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Letters from Berlin – part zwei

Letters from Berlin – part zwei

Hello again!

Ok, much more to report now after a busy weekend.
On Saturday, I just wandered around by myself.  It was a gorgeous day and I went back to Alexanderplatz, which is like the main square in the city.  It again had a crazy energy.  It was unlike any other square I’ve been to.  Loads of street performers and artists.  But they actually have semi-permanent stands or whatever that any street performer can sign up and use, so it gives them a stage, backdrop, and sound system if they want it.  I’ve never really seen that before.  Maybe I’ve seen one or two places that street performers can use, but there was like 6-10 of em.  Also, there were all these…”games”(for lack of a better word) that anyone can play, no money.  Its hard to describe, like large wrought-iron toys that are just there permanently.  For example, one game you had to roll a ball(like skee-ball) up into a shaft so that it rings a bell…or another one you had balance weights onto 4 posts that controlled the balance of a set of rails and you had to try to roll a metal ball along the rails into a central spot(kind of like that labrinthe game).  They are just there for people to enjoy.
Everyone told me that ohh everyone speaks english in Berlin, so I was expecting a very western city.  Its not….at all.  Everyone does speak english, but they don’t unless you speak to them first in English.  There is a very heavy eastern German feel to the city.  Some parts more than others obviously.  On Saturday night, I met the dj at the hostel bar and he took me and some friends from my hostel room to a place called Caffe Bourgher which was also very “eastern-bloc”-ish not having been redecorated in decades and playing old gyspy music.
A short story…so we started the night with karaoke in the hostel bar and after we were looking for another place to go.  As we’re waiting for the entire group of us to conglomerate outside to make a decision about where to go, I see these 2 girls who looked kind of interesting.  I wasn’t really even thinking that I was hitting on them, and I was feeling “the openness” of the city so I just wanted to ask them if they had any recommendations about where to go.  They didn’t even listen to my question, and I guess just assumed I was hitting on them, so they said they were going to bed.  I said, no no, i just was just wondering if you knew of a good place to go tonight.  They replied with “bye-bye!”…”bye-bye!”….I couldn’t help but laugh and say are you for real?  They replied with “bye-bye!”…”bye-bye”…ok rude bitches, you could just say your in the middle of a conversation, but bye rude bitches!  So anyway, from there, I saw the dj outside smoking a cigarrette, and wanted to bitch about the bitches, so I started talking to him.  Turns out he has a room in his flat that the rents out to tourists and its available for exactly one week!  Which is exactly perfect for me because I’m going to return to Freiburg next week.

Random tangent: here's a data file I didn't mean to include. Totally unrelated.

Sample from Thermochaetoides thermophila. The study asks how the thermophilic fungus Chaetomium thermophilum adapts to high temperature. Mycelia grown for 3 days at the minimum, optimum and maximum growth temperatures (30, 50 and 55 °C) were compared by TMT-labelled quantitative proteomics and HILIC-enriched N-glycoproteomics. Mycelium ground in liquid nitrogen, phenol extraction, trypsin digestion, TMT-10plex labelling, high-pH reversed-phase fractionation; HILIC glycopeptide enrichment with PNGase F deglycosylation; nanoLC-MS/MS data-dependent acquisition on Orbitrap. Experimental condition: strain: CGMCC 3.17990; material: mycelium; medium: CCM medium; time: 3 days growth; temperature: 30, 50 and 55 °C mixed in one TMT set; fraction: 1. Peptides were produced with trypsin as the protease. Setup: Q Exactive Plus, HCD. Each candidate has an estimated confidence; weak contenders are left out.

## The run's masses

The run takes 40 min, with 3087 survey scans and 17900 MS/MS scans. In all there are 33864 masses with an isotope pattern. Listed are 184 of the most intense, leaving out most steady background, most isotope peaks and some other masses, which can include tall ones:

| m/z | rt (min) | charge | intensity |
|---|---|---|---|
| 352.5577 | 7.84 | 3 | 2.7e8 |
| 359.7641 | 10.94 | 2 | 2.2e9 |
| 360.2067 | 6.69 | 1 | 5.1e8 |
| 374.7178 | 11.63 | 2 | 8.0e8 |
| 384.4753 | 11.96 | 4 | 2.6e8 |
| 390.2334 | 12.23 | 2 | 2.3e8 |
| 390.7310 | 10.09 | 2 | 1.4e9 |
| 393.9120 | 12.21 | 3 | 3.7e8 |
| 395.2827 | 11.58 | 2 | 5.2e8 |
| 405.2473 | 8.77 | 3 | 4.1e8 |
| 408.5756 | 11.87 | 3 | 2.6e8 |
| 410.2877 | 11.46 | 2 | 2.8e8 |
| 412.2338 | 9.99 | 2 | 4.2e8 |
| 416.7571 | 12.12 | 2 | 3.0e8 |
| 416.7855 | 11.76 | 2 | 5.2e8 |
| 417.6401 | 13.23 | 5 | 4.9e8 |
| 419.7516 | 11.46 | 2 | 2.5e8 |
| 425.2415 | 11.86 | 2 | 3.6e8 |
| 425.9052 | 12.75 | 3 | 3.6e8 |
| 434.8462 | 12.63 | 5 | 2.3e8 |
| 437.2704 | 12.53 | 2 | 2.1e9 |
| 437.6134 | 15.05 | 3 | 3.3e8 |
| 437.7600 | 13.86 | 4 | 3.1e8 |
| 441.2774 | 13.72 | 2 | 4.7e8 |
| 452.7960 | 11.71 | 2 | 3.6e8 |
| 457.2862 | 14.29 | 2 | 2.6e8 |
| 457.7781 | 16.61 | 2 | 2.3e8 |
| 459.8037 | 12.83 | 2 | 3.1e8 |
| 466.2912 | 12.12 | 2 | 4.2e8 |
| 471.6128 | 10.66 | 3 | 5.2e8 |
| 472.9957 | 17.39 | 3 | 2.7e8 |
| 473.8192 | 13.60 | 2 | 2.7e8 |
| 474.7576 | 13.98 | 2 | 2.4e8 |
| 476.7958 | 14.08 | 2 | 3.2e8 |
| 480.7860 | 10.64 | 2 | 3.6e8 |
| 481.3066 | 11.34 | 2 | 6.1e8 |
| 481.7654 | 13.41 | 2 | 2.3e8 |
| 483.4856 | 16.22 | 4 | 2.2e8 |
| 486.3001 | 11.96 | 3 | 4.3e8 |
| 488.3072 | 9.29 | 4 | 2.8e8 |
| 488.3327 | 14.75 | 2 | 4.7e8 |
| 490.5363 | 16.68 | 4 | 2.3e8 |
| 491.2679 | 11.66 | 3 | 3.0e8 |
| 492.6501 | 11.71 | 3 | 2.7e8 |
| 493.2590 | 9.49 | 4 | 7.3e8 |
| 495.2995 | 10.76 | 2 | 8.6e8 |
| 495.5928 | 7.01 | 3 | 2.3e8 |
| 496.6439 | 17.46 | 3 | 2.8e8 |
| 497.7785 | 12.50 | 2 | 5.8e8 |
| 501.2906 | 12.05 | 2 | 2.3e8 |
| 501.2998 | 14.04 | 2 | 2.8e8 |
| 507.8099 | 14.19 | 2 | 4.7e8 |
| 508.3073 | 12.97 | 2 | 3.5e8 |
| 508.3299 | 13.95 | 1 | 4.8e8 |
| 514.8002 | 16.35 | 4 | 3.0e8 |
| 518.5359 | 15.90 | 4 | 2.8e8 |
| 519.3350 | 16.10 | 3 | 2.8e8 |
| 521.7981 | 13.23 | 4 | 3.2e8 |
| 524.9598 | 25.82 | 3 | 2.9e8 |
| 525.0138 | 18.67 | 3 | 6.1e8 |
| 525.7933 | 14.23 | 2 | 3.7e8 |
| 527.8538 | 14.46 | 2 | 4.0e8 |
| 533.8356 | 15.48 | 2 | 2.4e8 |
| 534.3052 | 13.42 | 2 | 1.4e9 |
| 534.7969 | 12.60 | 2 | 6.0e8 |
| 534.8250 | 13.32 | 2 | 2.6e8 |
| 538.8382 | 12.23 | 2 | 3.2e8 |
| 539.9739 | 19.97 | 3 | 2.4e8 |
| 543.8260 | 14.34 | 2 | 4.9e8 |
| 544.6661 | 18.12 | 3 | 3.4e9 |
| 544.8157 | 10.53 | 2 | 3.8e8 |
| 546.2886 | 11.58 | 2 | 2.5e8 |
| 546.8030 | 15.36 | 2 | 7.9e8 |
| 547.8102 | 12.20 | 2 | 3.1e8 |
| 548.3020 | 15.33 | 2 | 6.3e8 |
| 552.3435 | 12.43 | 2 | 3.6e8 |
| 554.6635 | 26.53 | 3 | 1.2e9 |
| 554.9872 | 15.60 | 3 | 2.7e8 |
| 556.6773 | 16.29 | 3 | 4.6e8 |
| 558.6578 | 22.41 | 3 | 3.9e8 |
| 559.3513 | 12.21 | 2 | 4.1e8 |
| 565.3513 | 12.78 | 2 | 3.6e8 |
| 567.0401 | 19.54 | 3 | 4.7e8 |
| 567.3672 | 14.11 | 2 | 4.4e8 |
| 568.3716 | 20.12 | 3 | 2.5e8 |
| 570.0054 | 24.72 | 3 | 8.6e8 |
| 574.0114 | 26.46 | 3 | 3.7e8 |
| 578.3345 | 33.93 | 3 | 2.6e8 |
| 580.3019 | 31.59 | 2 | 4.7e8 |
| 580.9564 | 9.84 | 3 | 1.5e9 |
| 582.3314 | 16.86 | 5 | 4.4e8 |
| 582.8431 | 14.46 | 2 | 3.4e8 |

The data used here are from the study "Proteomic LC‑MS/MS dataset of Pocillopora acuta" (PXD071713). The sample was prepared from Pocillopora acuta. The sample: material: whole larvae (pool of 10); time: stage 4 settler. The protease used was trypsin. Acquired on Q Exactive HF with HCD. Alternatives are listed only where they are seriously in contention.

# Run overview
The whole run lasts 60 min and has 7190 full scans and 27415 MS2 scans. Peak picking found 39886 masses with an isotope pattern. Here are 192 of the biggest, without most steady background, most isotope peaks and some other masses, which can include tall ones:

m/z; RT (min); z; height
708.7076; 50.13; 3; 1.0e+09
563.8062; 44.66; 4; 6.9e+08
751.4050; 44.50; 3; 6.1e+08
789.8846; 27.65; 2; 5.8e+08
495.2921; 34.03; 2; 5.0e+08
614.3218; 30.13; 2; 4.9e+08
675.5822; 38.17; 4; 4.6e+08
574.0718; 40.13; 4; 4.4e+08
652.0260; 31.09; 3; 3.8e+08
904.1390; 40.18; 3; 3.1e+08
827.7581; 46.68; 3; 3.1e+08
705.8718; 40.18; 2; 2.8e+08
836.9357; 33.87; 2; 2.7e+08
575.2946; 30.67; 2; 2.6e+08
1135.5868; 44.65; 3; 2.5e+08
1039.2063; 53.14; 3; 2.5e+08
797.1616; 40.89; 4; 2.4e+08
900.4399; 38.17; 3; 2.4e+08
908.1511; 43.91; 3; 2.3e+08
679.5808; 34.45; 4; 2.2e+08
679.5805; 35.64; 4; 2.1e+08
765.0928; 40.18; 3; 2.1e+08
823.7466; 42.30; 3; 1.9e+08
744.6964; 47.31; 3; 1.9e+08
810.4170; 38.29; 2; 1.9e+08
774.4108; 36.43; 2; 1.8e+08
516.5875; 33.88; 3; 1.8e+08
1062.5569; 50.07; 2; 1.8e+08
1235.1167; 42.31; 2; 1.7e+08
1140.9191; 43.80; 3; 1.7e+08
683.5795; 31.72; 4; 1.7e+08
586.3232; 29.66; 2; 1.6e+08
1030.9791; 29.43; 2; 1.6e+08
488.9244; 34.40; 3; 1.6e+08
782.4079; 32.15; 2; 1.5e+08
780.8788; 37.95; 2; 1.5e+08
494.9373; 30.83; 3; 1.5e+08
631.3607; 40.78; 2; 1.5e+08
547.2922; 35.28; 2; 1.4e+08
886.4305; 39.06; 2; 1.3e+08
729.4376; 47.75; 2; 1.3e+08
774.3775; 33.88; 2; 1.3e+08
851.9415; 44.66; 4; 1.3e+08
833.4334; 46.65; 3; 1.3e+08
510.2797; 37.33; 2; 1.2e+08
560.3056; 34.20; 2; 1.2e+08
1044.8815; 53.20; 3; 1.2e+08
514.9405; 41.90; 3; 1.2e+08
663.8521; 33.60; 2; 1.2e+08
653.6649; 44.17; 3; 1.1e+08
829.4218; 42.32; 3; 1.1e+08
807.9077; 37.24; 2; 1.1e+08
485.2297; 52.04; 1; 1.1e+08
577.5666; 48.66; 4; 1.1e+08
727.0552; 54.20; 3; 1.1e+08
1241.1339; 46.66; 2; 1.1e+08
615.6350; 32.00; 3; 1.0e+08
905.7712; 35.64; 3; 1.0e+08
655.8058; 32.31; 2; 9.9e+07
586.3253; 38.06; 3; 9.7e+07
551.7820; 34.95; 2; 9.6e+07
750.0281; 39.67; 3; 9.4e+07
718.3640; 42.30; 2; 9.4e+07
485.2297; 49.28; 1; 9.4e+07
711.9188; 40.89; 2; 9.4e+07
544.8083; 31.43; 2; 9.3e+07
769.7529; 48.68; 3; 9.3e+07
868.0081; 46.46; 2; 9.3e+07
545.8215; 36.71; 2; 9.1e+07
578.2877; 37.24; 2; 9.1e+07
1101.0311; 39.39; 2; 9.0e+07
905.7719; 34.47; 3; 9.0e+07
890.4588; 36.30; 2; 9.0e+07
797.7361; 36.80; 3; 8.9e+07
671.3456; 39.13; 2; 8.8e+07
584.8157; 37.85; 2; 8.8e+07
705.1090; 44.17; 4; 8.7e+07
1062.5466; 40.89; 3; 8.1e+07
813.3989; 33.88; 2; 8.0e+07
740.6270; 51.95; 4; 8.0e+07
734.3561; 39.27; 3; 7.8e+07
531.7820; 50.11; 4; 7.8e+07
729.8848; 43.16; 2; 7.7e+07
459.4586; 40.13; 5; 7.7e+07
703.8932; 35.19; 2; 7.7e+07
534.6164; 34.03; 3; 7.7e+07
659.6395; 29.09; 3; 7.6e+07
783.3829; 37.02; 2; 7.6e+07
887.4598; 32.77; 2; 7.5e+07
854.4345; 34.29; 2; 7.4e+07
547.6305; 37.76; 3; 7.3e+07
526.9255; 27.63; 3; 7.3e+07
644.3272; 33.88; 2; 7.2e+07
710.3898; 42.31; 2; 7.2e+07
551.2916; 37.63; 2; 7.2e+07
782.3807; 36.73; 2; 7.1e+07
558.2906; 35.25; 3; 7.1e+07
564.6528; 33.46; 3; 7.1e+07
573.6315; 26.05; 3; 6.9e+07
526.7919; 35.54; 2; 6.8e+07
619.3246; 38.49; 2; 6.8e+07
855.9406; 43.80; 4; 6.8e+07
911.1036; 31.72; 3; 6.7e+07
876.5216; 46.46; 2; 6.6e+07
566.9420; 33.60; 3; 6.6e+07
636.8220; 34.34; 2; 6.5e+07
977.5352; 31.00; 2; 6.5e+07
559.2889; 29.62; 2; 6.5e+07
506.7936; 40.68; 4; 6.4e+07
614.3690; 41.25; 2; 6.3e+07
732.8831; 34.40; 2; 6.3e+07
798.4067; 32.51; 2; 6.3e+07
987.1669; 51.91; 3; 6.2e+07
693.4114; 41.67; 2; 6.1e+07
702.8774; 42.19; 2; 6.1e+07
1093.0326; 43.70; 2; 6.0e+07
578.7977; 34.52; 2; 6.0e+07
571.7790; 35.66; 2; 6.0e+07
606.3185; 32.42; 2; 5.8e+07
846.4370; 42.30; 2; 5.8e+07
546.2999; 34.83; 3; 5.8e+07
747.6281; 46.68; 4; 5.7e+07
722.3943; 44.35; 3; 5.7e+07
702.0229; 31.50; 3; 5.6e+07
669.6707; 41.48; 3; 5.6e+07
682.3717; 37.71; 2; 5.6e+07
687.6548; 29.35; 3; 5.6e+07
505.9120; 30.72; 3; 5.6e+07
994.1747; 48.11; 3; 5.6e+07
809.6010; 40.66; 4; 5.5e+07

I came to see the place yesterday, and its awesome.  Its in a great part of town, very central but not being in a touristy part.  Its a big room, and the guy I’m renting from, Patrice(from Switzerland), is a really cool guy.  Its a little pricey probably for Berlin, $25/night(although he gave me a free night, which really makes it $20/night) which is about the same price for a decent centrally located hostel, but its my own room!
So, now the plan is to spend this week searching for a flat for September.  I also need to make arrangements for Freiburg, but that shouldn’t be hard.  Switzerland is very close to Freiburg, so I may fly to Basel, and rent a car from there. The total time is probably the same as taking a train, so I don’t know.